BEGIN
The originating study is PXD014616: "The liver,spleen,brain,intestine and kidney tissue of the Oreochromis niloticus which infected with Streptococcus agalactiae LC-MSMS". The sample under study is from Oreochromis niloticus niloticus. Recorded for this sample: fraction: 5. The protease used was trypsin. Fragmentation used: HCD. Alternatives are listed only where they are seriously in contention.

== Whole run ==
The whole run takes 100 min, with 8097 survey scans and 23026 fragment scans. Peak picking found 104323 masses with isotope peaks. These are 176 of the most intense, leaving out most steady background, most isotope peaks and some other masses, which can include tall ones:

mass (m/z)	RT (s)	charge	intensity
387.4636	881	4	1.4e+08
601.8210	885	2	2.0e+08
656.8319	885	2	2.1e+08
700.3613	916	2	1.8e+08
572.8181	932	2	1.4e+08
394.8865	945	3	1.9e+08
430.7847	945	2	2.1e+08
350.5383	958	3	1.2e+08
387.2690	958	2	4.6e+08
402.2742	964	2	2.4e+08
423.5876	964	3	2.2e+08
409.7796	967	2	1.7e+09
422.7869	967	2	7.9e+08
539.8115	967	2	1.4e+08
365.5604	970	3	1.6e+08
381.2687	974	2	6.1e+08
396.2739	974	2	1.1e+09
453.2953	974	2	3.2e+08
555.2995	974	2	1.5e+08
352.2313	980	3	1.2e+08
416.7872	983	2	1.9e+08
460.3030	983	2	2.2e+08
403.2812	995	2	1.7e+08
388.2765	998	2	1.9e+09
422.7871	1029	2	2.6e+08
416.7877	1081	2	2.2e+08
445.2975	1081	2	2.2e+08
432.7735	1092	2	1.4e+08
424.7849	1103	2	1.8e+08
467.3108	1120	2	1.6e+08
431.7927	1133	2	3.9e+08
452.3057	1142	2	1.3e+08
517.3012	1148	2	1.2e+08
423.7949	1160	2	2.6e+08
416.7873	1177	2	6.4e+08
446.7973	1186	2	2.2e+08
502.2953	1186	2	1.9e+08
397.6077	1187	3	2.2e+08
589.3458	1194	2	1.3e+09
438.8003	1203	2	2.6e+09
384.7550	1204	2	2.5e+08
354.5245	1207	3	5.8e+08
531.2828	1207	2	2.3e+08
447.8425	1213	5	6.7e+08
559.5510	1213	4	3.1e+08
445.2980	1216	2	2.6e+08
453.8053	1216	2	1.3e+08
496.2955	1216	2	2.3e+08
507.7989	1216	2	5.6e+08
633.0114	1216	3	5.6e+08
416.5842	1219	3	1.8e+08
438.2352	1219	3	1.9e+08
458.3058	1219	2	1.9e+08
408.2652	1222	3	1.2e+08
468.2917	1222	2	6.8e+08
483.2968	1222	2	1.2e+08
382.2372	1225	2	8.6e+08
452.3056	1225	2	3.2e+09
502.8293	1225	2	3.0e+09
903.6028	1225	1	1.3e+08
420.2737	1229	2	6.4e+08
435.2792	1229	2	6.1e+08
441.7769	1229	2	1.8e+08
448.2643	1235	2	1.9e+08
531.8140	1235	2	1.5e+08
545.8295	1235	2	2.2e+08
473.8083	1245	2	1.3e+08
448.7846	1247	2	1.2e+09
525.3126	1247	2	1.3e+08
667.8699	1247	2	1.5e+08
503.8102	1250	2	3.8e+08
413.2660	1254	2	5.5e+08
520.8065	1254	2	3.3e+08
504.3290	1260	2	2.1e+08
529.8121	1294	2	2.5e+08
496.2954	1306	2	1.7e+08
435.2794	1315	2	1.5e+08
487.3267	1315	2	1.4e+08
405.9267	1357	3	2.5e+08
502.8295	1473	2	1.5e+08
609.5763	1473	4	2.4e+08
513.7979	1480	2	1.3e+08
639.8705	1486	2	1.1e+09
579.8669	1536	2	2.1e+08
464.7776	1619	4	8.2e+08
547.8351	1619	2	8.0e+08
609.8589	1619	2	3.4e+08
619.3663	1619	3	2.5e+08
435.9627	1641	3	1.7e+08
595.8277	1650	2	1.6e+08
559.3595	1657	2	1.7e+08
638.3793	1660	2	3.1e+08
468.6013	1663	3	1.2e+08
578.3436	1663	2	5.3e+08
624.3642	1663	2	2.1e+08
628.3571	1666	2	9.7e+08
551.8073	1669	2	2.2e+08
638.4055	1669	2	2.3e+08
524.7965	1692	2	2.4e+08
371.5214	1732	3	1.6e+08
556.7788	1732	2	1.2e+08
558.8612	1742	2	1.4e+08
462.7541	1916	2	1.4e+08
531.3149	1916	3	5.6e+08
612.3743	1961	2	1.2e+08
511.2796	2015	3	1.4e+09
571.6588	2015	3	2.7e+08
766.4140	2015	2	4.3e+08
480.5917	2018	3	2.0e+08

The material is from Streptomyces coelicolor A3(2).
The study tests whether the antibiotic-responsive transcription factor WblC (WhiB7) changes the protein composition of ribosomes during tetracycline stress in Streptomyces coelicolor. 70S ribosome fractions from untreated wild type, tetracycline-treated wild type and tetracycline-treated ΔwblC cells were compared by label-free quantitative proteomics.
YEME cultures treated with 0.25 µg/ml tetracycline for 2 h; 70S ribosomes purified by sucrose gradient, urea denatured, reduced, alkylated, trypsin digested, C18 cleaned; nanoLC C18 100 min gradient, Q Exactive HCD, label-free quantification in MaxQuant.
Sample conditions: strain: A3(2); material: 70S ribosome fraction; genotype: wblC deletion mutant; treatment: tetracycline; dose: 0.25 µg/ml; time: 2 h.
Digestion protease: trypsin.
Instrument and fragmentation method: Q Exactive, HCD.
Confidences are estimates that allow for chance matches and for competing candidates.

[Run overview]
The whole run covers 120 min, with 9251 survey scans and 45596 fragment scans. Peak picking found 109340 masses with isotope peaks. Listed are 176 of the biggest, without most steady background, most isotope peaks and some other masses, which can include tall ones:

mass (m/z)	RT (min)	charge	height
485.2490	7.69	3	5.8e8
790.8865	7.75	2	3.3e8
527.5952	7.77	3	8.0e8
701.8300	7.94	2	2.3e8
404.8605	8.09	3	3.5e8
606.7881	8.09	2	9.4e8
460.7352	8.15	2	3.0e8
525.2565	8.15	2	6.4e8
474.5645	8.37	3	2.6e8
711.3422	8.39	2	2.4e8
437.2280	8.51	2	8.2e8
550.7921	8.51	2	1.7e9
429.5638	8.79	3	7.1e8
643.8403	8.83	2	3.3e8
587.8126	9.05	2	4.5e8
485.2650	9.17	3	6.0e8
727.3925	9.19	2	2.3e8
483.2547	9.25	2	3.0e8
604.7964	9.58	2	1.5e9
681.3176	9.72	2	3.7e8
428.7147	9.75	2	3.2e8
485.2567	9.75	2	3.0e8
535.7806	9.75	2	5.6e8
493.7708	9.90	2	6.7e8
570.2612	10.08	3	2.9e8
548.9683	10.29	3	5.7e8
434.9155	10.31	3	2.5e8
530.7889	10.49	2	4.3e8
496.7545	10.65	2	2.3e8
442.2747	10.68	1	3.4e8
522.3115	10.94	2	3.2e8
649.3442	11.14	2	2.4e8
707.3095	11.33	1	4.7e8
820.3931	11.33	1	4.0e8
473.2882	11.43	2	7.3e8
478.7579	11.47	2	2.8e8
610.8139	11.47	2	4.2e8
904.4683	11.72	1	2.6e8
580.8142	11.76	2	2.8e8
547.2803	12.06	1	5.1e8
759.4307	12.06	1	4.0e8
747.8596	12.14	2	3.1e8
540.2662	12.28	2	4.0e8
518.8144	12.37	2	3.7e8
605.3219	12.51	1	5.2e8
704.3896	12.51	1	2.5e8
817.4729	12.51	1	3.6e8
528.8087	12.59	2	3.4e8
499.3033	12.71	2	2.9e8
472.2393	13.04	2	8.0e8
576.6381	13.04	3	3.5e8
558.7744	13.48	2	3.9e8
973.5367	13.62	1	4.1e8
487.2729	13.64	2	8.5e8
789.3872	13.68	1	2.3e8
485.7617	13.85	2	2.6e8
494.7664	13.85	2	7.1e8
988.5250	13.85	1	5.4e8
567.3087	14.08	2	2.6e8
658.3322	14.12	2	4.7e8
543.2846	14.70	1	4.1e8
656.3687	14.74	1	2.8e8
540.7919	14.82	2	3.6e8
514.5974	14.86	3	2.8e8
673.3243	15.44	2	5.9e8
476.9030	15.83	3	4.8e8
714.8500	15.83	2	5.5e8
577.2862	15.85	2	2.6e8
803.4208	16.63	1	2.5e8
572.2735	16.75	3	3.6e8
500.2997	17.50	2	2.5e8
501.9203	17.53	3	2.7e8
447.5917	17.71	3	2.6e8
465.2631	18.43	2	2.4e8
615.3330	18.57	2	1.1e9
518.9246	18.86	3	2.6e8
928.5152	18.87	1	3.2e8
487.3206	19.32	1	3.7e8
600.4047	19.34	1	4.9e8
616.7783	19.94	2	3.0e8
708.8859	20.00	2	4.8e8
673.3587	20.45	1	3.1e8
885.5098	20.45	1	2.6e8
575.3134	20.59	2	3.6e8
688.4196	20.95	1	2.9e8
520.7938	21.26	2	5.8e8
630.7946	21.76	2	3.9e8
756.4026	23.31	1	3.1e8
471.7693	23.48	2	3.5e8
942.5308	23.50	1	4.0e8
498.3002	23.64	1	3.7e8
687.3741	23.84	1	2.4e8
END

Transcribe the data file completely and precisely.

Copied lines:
The originating study is PXD014616: "The liver,spleen,brain,intestine and kidney tissue of the Oreochromis niloticus which infected with Streptococcus agalactiae LC-MSMS". The sample under study is from Oreochromis niloticus niloticus. Recorded for this sample: fraction: 5. The protease used was trypsin. Fragmentation used: HCD. Alternatives are listed only where they are seriously in contention.

== Whole run ==
The whole run takes 100 min, with 8097 survey scans and 23026 fragment scans. Peak picking found 104323 masses with isotope peaks. These are 176 of the most intense, leaving out most steady background, most isotope peaks and some other masses, which can include tall ones:

mass (m/z)	RT (s)	charge	intensity
387.4636	881	4	1.4e+08
601.8210	885	2	2.0e+08
656.8319	885	2	2.1e+08
700.3613	916	2	1.8e+08
572.8181	932	2	1.4e+08
394.8865	945	3	1.9e+08
430.7847	945	2	2.1e+08
350.5383	958	3	1.2e+08
387.2690	958	2	4.6e+08
402.2742	964	2	2.4e+08
423.5876	964	3	2.2e+08
409.7796	967	2	1.7e+09
422.7869	967	2	7.9e+08
539.8115	967	2	1.4e+08
365.5604	970	3	1.6e+08
381.2687	974	2	6.1e+08
396.2739	974	2	1.1e+09
453.2953	974	2	3.2e+08
555.2995	974	2	1.5e+08
352.2313	980	3	1.2e+08
416.7872	983	2	1.9e+08
460.3030	983	2	2.2e+08
403.2812	995	2	1.7e+08
388.2765	998	2	1.9e+09
422.7871	1029	2	2.6e+08
416.7877	1081	2	2.2e+08
445.2975	1081	2	2.2e+08
432.7735	1092	2	1.4e+08
424.7849	1103	2	1.8e+08
467.3108	1120	2	1.6e+08
431.7927	1133	2	3.9e+08
452.3057	1142	2	1.3e+08
517.3012	1148	2	1.2e+08
423.7949	1160	2	2.6e+08
416.7873	1177	2	6.4e+08
446.7973	1186	2	2.2e+08
502.2953	1186	2	1.9e+08
397.6077	1187	3	2.2e+08
589.3458	1194	2	1.3e+09
438.8003	1203	2	2.6e+09
384.7550	1204	2	2.5e+08
354.5245	1207	3	5.8e+08
531.2828	1207	2	2.3e+08
447.8425	1213	5	6.7e+08
559.5510	1213	4	3.1e+08
445.2980	1216	2	2.6e+08
453.8053	1216	2	1.3e+08
496.2955	1216	2	2.3e+08
507.7989	1216	2	5.6e+08
633.0114	1216	3	5.6e+08
416.5842	1219	3	1.8e+08
438.2352	1219	3	1.9e+08
458.3058	1219	2	1.9e+08
408.2652	1222	3	1.2e+08
468.2917	1222	2	6.8e+08
483.2968	1222	2	1.2e+08
382.2372	1225	2	8.6e+08
452.3056	1225	2	3.2e+09
502.8293	1225	2	3.0e+09
903.6028	1225	1	1.3e+08
420.2737	1229	2	6.4e+08
435.2792	1229	2	6.1e+08
441.7769	1229	2	1.8e+08
448.2643	1235	2	1.9e+08
531.8140	1235	2	1.5e+08
545.8295	1235	2	2.2e+08
473.8083	1245	2	1.3e+08
448.7846	1247	2	1.2e+09
525.3126	1247	2	1.3e+08
667.8699	1247	2	1.5e+08
503.8102	1250	2	3.8e+08
413.2660	1254	2	5.5e+08
520.8065	1254	2	3.3e+08
504.3290	1260	2	2.1e+08
529.8121	1294	2	2.5e+08
496.2954	1306	2	1.7e+08
435.2794	1315	2	1.5e+08
487.3267	1315	2	1.4e+08
405.9267	1357	3	2.5e+08
502.8295	1473	2	1.5e+08
609.5763	1473	4	2.4e+08
513.7979	1480	2	1.3e+08
639.8705	1486	2	1.1e+09
579.8669	1536	2	2.1e+08
464.7776	1619	4	8.2e+08
547.8351	1619	2	8.0e+08
609.8589	1619	2	3.4e+08
619.3663	1619	3	2.5e+08
435.9627	1641	3	1.7e+08
595.8277	1650	2	1.6e+08
559.3595	1657	2	1.7e+08
638.3793	1660	2	3.1e+08
468.6013	1663	3	1.2e+08
578.3436	1663	2	5.3e+08
624.3642	1663	2	2.1e+08
628.3571	1666	2	9.7e+08
551.8073	1669	2	2.2e+08
638.4055	1669	2	2.3e+08
524.7965	1692	2	2.4e+08
371.5214	1732	3	1.6e+08
556.7788	1732	2	1.2e+08
558.8612	1742	2	1.4e+08
462.7541	1916	2	1.4e+08
531.3149	1916	3	5.6e+08
612.3743	1961	2	1.2e+08
511.2796	2015	3	1.4e+09
571.6588	2015	3	2.7e+08
766.4140	2015	2	4.3e+08
480.5917	2018	3	2.0e+08

The material is from Streptomyces coelicolor A3(2).
The study tests whether the antibiotic-responsive transcription factor WblC (WhiB7) changes the protein composition of ribosomes during tetracycline stress in Streptomyces coelicolor. 70S ribosome fractions from untreated wild type, tetracycline-treated wild type and tetracycline-treated ΔwblC cells were compared by label-free quantitative proteomics.
YEME cultures treated with 0.25 µg/ml tetracycline for 2 h; 70S ribosomes purified by sucrose gradient, urea denatured, reduced, alkylated, trypsin digested, C18 cleaned; nanoLC C18 100 min gradient, Q Exactive HCD, label-free quantification in MaxQuant.
Sample conditions: strain: A3(2); material: 70S ribosome fraction; genotype: wblC deletion mutant; treatment: tetracycline; dose: 0.25 µg/ml; time: 2 h.
Digestion protease: trypsin.
Instrument and fragmentation method: Q Exactive, HCD.
Confidences are estimates that allow for chance matches and for competing candidates.

[Run overview]
The whole run covers 120 min, with 9251 survey scans and 45596 fragment scans. Peak picking found 109340 masses with isotope peaks. Listed are 176 of the biggest, without most steady background, most isotope peaks and some other masses, which can include tall ones:

mass (m/z)	RT (min)	charge	height
485.2490	7.69	3	5.8e8
790.8865	7.75	2	3.3e8
527.5952	7.77	3	8.0e8
701.8300	7.94	2	2.3e8
404.8605	8.09	3	3.5e8
606.7881	8.09	2	9.4e8
460.7352	8.15	2	3.0e8
525.2565	8.15	2	6.4e8
474.5645	8.37	3	2.6e8
711.3422	8.39	2	2.4e8
437.2280	8.51	2	8.2e8
550.7921	8.51	2	1.7e9
429.5638	8.79	3	7.1e8
643.8403	8.83	2	3.3e8
587.8126	9.05	2	4.5e8
485.2650	9.17	3	6.0e8
727.3925	9.19	2	2.3e8
483.2547	9.25	2	3.0e8
604.7964	9.58	2	1.5e9
681.3176	9.72	2	3.7e8
428.7147	9.75	2	3.2e8
485.2567	9.75	2	3.0e8
535.7806	9.75	2	5.6e8
493.7708	9.90	2	6.7e8
570.2612	10.08	3	2.9e8
548.9683	10.29	3	5.7e8
434.9155	10.31	3	2.5e8
530.7889	10.49	2	4.3e8
496.7545	10.65	2	2.3e8
442.2747	10.68	1	3.4e8
522.3115	10.94	2	3.2e8
649.3442	11.14	2	2.4e8
707.3095	11.33	1	4.7e8
820.3931	11.33	1	4.0e8
473.2882	11.43	2	7.3e8
478.7579	11.47	2	2.8e8
610.8139	11.47	2	4.2e8
904.4683	11.72	1	2.6e8
580.8142	11.76	2	2.8e8
547.2803	12.06	1	5.1e8
759.4307	12.06	1	4.0e8
747.8596	12.14	2	3.1e8
540.2662	12.28	2	4.0e8
518.8144	12.37	2	3.7e8
605.3219	12.51	1	5.2e8
704.3896	12.51	1	2.5e8
817.4729	12.51	1	3.6e8
528.8087	12.59	2	3.4e8
499.3033	12.71	2	2.9e8
472.2393	13.04	2	8.0e8
576.6381	13.04	3	3.5e8
558.7744	13.48	2	3.9e8
973.5367	13.62	1	4.1e8
487.2729	13.64	2	8.5e8
789.3872	13.68	1	2.3e8
485.7617	13.85	2	2.6e8
494.7664	13.85	2	7.1e8
988.5250	13.85	1	5.4e8
567.3087	14.08	2	2.6e8
658.3322	14.12	2	4.7e8
543.2846	14.70	1	4.1e8
656.3687	14.74	1	2.8e8
540.7919	14.82	2	3.6e8
514.5974	14.86	3	2.8e8
673.3243	15.44	2	5.9e8
476.9030	15.83	3	4.8e8
714.8500	15.83	2	5.5e8
577.2862	15.85	2	2.6e8
803.4208	16.63	1	2.5e8
572.2735	16.75	3	3.6e8
500.2997	17.50	2	2.5e8
501.9203	17.53	3	2.7e8
447.5917	17.71	3	2.6e8
465.2631	18.43	2	2.4e8
615.3330	18.57	2	1.1e9
518.9246	18.86	3	2.6e8
928.5152	18.87	1	3.2e8
487.3206	19.32	1	3.7e8
600.4047	19.34	1	4.9e8
616.7783	19.94	2	3.0e8
708.8859	20.00	2	4.8e8
673.3587	20.45	1	3.1e8
885.5098	20.45	1	2.6e8
575.3134	20.59	2	3.6e8
688.4196	20.95	1	2.9e8
520.7938	21.26	2	5.8e8
630.7946	21.76	2	3.9e8
756.4026	23.31	1	3.1e8
471.7693	23.48	2	3.5e8
942.5308	23.50	1	4.0e8
498.3002	23.64	1	3.7e8
687.3741	23.84	1	2.4e8